Whenever Rua wanted to stand up and wander away I had to tell her to go back to the towel, and good girl that she was, back she'd go, looking abashed and resigned all at once.  I wonder if she had cramps? I think that was my hardest session of babysitting at that house.

When my eyes grew tired of staring at the TV and not staring at the dog I'd go to the freezer, find the ice-cream (it was always vanilla) and root around in the cupboards for something to jazz it up with.  Invariably this was Roger's Golden Corn Syrup.  I'd pour a completely outrageous amount of the sticky stuff over the ice-cream and as it cooled it got to be kind of chewy.  I'd stuff my face with that  (thin as a rail back then I hadn't even heard of dieting), leave the dish in the sink, and go back to the TV.  At that point in my life I had not been trained to clean up after myself (and I struggle with that to this day).

The most exciting part of the evening came when the the neighbours came home.  I wore glasses to watch TV, but never in public, and never outside (though I should have - I missed a lot, and was horrible at sports when I couldn't see...).  I was embarrassed to wear those ugly things!  Anyway, Mr. neighbour knew that I would have my glasses on to watch TV and he loved to tease me, so he and his wife would park the car in the driveway and sneak up to the front door, quietly turn the key and then BURST in, to see me snatching the glasses off my face in great consternation.  'Almost caught you!' Mr. neighbour would shout.  And I would shrivel a bit more into the couch and wait to get paid.
I was horribly shy and gawky, and a late bloomer to boot. I don't think the word 'nerd' had been invented yet, but when it was I fit the bill.

The very first time these neighbours asked me to babysit I was 12 or 13.  They offered me 50 cents per hour and I countered with 35.  See? What a nerd.  I think they ended up paying me the 50 cents per hour under the guise of giving me a tip.  At the end of the evening Mr. Neighbour (after scaring the bejeepers out of me) would walk me home.  Even though my house was 15 feet away from his house he would walk me down his driveway, along the front of his lawn, along the front of my lawn, up my driveway, and right to the door.  We never cut across his lawn; other than his shoes during lawn mowing, human shoes were not allowed to touch that lawn.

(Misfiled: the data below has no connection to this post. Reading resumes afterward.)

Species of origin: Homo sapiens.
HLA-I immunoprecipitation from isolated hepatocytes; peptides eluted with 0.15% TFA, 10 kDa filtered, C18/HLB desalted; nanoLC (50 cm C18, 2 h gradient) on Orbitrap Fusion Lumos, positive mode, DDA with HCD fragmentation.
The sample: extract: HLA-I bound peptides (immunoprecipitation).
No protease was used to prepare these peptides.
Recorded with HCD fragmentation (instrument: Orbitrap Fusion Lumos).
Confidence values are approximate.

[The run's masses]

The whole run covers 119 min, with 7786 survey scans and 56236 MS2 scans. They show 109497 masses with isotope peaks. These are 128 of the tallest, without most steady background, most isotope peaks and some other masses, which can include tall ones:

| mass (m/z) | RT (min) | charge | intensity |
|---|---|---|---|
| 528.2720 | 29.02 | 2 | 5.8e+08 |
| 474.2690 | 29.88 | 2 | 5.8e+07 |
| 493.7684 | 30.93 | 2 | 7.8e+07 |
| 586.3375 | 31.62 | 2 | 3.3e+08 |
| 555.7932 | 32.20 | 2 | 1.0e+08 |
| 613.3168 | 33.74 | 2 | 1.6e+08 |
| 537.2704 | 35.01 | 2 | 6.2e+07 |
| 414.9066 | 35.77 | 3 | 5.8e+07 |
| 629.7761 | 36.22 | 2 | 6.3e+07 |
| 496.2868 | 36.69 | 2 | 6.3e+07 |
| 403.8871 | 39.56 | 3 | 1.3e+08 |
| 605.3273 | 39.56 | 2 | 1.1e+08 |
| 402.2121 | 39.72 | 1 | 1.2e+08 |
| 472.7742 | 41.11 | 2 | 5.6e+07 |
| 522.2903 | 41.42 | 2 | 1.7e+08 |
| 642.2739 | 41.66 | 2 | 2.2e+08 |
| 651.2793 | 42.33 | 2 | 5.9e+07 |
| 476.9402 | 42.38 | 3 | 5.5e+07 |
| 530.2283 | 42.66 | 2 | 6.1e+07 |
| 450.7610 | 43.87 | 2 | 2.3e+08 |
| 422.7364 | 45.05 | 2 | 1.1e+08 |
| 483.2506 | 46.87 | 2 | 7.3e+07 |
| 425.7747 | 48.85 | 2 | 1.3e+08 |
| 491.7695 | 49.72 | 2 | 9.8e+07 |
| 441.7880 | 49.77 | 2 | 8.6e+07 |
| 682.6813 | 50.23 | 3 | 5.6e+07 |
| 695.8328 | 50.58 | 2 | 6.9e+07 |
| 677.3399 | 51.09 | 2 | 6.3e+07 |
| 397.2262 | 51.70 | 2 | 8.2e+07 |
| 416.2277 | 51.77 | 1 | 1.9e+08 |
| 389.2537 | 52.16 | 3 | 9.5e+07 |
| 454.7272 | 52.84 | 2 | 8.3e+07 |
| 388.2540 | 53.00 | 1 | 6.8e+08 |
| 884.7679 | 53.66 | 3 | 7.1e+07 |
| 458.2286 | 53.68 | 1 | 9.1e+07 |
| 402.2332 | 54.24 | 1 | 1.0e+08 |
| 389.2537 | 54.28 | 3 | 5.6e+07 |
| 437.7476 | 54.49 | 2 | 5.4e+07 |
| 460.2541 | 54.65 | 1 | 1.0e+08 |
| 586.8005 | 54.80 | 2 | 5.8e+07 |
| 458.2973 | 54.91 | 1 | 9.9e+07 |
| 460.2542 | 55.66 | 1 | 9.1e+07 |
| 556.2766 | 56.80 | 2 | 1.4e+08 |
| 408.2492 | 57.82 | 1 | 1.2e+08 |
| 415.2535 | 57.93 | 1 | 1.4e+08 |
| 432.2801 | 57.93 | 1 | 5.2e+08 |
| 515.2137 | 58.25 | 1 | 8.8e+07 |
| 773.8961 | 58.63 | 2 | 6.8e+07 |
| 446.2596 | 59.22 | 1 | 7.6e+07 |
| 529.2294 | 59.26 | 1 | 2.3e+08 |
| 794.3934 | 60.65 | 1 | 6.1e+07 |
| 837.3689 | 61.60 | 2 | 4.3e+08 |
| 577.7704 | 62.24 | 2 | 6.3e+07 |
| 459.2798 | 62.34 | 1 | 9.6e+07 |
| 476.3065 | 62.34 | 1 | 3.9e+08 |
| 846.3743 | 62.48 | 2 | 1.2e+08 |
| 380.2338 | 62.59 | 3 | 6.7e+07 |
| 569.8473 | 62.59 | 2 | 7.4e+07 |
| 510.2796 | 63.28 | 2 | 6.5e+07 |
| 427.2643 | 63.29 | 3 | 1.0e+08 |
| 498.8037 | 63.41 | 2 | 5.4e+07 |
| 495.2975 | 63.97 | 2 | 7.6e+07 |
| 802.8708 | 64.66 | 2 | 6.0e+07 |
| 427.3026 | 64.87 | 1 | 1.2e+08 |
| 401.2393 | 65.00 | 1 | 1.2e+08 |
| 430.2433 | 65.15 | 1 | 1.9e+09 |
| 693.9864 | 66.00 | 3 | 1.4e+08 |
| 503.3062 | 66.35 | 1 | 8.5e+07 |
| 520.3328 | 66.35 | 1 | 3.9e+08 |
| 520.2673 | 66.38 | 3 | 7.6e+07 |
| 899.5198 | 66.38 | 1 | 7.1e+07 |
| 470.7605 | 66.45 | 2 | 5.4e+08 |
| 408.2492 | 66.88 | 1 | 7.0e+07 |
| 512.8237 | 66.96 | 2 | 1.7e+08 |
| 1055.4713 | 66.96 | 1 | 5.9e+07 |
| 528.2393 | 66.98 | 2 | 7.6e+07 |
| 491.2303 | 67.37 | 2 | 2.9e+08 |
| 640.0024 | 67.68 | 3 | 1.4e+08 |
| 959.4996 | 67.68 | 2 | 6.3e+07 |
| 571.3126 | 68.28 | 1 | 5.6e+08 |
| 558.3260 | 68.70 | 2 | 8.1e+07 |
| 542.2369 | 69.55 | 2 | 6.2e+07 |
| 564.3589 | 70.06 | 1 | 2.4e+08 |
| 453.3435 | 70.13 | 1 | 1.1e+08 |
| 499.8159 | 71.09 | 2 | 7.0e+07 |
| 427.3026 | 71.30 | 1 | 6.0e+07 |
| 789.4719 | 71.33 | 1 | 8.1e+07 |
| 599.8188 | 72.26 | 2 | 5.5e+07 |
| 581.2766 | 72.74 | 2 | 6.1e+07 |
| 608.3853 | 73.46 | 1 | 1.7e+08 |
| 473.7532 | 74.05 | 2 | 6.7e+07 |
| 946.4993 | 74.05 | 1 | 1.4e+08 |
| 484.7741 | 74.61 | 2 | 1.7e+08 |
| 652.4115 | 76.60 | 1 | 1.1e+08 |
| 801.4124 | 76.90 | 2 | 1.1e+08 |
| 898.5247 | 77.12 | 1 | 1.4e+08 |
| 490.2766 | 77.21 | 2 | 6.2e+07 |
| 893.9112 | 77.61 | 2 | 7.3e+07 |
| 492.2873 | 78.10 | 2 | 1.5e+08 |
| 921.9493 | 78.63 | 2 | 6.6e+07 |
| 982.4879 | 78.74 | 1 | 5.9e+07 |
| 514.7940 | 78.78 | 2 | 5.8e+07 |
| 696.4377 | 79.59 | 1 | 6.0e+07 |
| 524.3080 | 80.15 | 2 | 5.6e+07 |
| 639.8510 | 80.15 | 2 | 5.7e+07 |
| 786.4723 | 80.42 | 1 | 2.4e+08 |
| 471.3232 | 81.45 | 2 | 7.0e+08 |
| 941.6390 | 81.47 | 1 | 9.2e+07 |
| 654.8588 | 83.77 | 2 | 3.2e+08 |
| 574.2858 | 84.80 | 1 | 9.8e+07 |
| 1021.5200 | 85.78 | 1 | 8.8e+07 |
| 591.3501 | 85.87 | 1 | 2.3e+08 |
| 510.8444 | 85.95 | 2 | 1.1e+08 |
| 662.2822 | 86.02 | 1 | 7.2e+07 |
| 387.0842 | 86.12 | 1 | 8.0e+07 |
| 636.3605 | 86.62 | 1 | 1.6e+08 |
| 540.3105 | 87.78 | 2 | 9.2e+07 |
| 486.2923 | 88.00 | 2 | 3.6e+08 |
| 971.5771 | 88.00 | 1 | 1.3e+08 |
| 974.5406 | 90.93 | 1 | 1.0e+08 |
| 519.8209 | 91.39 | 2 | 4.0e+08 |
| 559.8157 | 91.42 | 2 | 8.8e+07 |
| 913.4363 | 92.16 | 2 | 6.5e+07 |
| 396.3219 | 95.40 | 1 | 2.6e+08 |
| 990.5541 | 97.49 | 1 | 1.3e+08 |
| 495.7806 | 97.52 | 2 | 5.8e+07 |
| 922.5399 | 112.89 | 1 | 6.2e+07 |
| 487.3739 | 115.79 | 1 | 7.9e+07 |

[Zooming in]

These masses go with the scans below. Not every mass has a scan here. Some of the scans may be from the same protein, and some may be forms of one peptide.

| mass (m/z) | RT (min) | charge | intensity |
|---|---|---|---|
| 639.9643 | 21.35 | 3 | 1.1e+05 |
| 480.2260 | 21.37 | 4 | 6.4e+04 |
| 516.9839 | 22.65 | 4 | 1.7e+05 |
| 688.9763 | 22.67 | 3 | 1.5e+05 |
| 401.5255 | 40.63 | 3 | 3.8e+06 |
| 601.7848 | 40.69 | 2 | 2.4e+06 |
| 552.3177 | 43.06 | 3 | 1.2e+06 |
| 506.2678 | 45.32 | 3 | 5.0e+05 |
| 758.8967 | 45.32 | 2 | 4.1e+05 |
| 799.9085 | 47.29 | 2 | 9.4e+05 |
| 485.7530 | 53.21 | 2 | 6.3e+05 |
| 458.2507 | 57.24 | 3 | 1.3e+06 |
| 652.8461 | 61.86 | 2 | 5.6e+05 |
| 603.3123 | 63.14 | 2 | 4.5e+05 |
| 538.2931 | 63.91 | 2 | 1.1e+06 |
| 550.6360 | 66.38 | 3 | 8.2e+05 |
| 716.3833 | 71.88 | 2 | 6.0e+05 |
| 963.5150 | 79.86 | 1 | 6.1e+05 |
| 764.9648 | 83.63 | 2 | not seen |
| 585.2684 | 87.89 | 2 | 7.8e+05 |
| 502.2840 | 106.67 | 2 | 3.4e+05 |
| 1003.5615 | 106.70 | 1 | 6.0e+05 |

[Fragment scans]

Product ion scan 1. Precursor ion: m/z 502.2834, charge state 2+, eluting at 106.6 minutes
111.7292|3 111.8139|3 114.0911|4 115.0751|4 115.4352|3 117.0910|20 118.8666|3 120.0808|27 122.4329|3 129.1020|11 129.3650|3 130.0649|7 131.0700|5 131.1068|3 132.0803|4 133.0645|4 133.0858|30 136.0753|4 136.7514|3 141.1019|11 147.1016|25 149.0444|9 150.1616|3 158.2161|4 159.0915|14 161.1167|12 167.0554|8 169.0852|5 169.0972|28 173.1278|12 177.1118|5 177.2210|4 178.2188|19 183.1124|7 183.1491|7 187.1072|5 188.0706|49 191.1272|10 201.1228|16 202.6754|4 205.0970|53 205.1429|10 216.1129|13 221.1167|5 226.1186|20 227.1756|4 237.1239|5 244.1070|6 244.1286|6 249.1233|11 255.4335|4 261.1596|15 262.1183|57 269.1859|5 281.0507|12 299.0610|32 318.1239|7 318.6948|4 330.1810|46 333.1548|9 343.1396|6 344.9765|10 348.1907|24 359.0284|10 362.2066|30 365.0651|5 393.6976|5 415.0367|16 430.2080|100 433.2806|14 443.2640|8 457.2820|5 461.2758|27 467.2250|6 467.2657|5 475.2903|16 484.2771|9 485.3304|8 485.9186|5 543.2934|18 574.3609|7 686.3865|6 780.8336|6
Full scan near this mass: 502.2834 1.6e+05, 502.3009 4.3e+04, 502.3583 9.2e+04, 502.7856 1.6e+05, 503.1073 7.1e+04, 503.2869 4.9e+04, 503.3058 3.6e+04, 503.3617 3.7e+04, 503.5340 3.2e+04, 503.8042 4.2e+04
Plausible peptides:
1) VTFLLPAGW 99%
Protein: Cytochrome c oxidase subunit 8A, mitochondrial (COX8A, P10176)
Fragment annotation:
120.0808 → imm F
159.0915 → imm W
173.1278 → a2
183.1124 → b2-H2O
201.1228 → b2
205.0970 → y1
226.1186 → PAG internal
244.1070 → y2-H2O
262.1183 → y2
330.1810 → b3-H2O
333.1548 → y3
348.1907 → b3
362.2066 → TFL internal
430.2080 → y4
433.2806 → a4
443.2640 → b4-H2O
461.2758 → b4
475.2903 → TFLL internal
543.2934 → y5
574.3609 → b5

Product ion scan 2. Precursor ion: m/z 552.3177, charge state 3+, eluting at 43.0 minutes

My first job paid me a princely 50 cents (give or take) per hour, and taught me absolutely nothing except not to make eye contact with a bull terrier, and not to relax with my glasses on.  When it came close to time for Mr. and Mrs. Neighbour to come home I actually sat with my hands gripping the sides of the eyeglass frame, ready to whip them off at the sound of the key in the door.
When I grow old and demented, and have to go and live behind locked doors in the old folks home, the staff are going to wonder why I throw my glasses off every time they come in to change my diaper.
Speaking of diapers, since I never had to do it while babysitting, the first time I ever changed a diaper myself was the day I gave birth to my own daughter when I was 26.  The nurse showed me how.  I didn't make eye contact with her, either.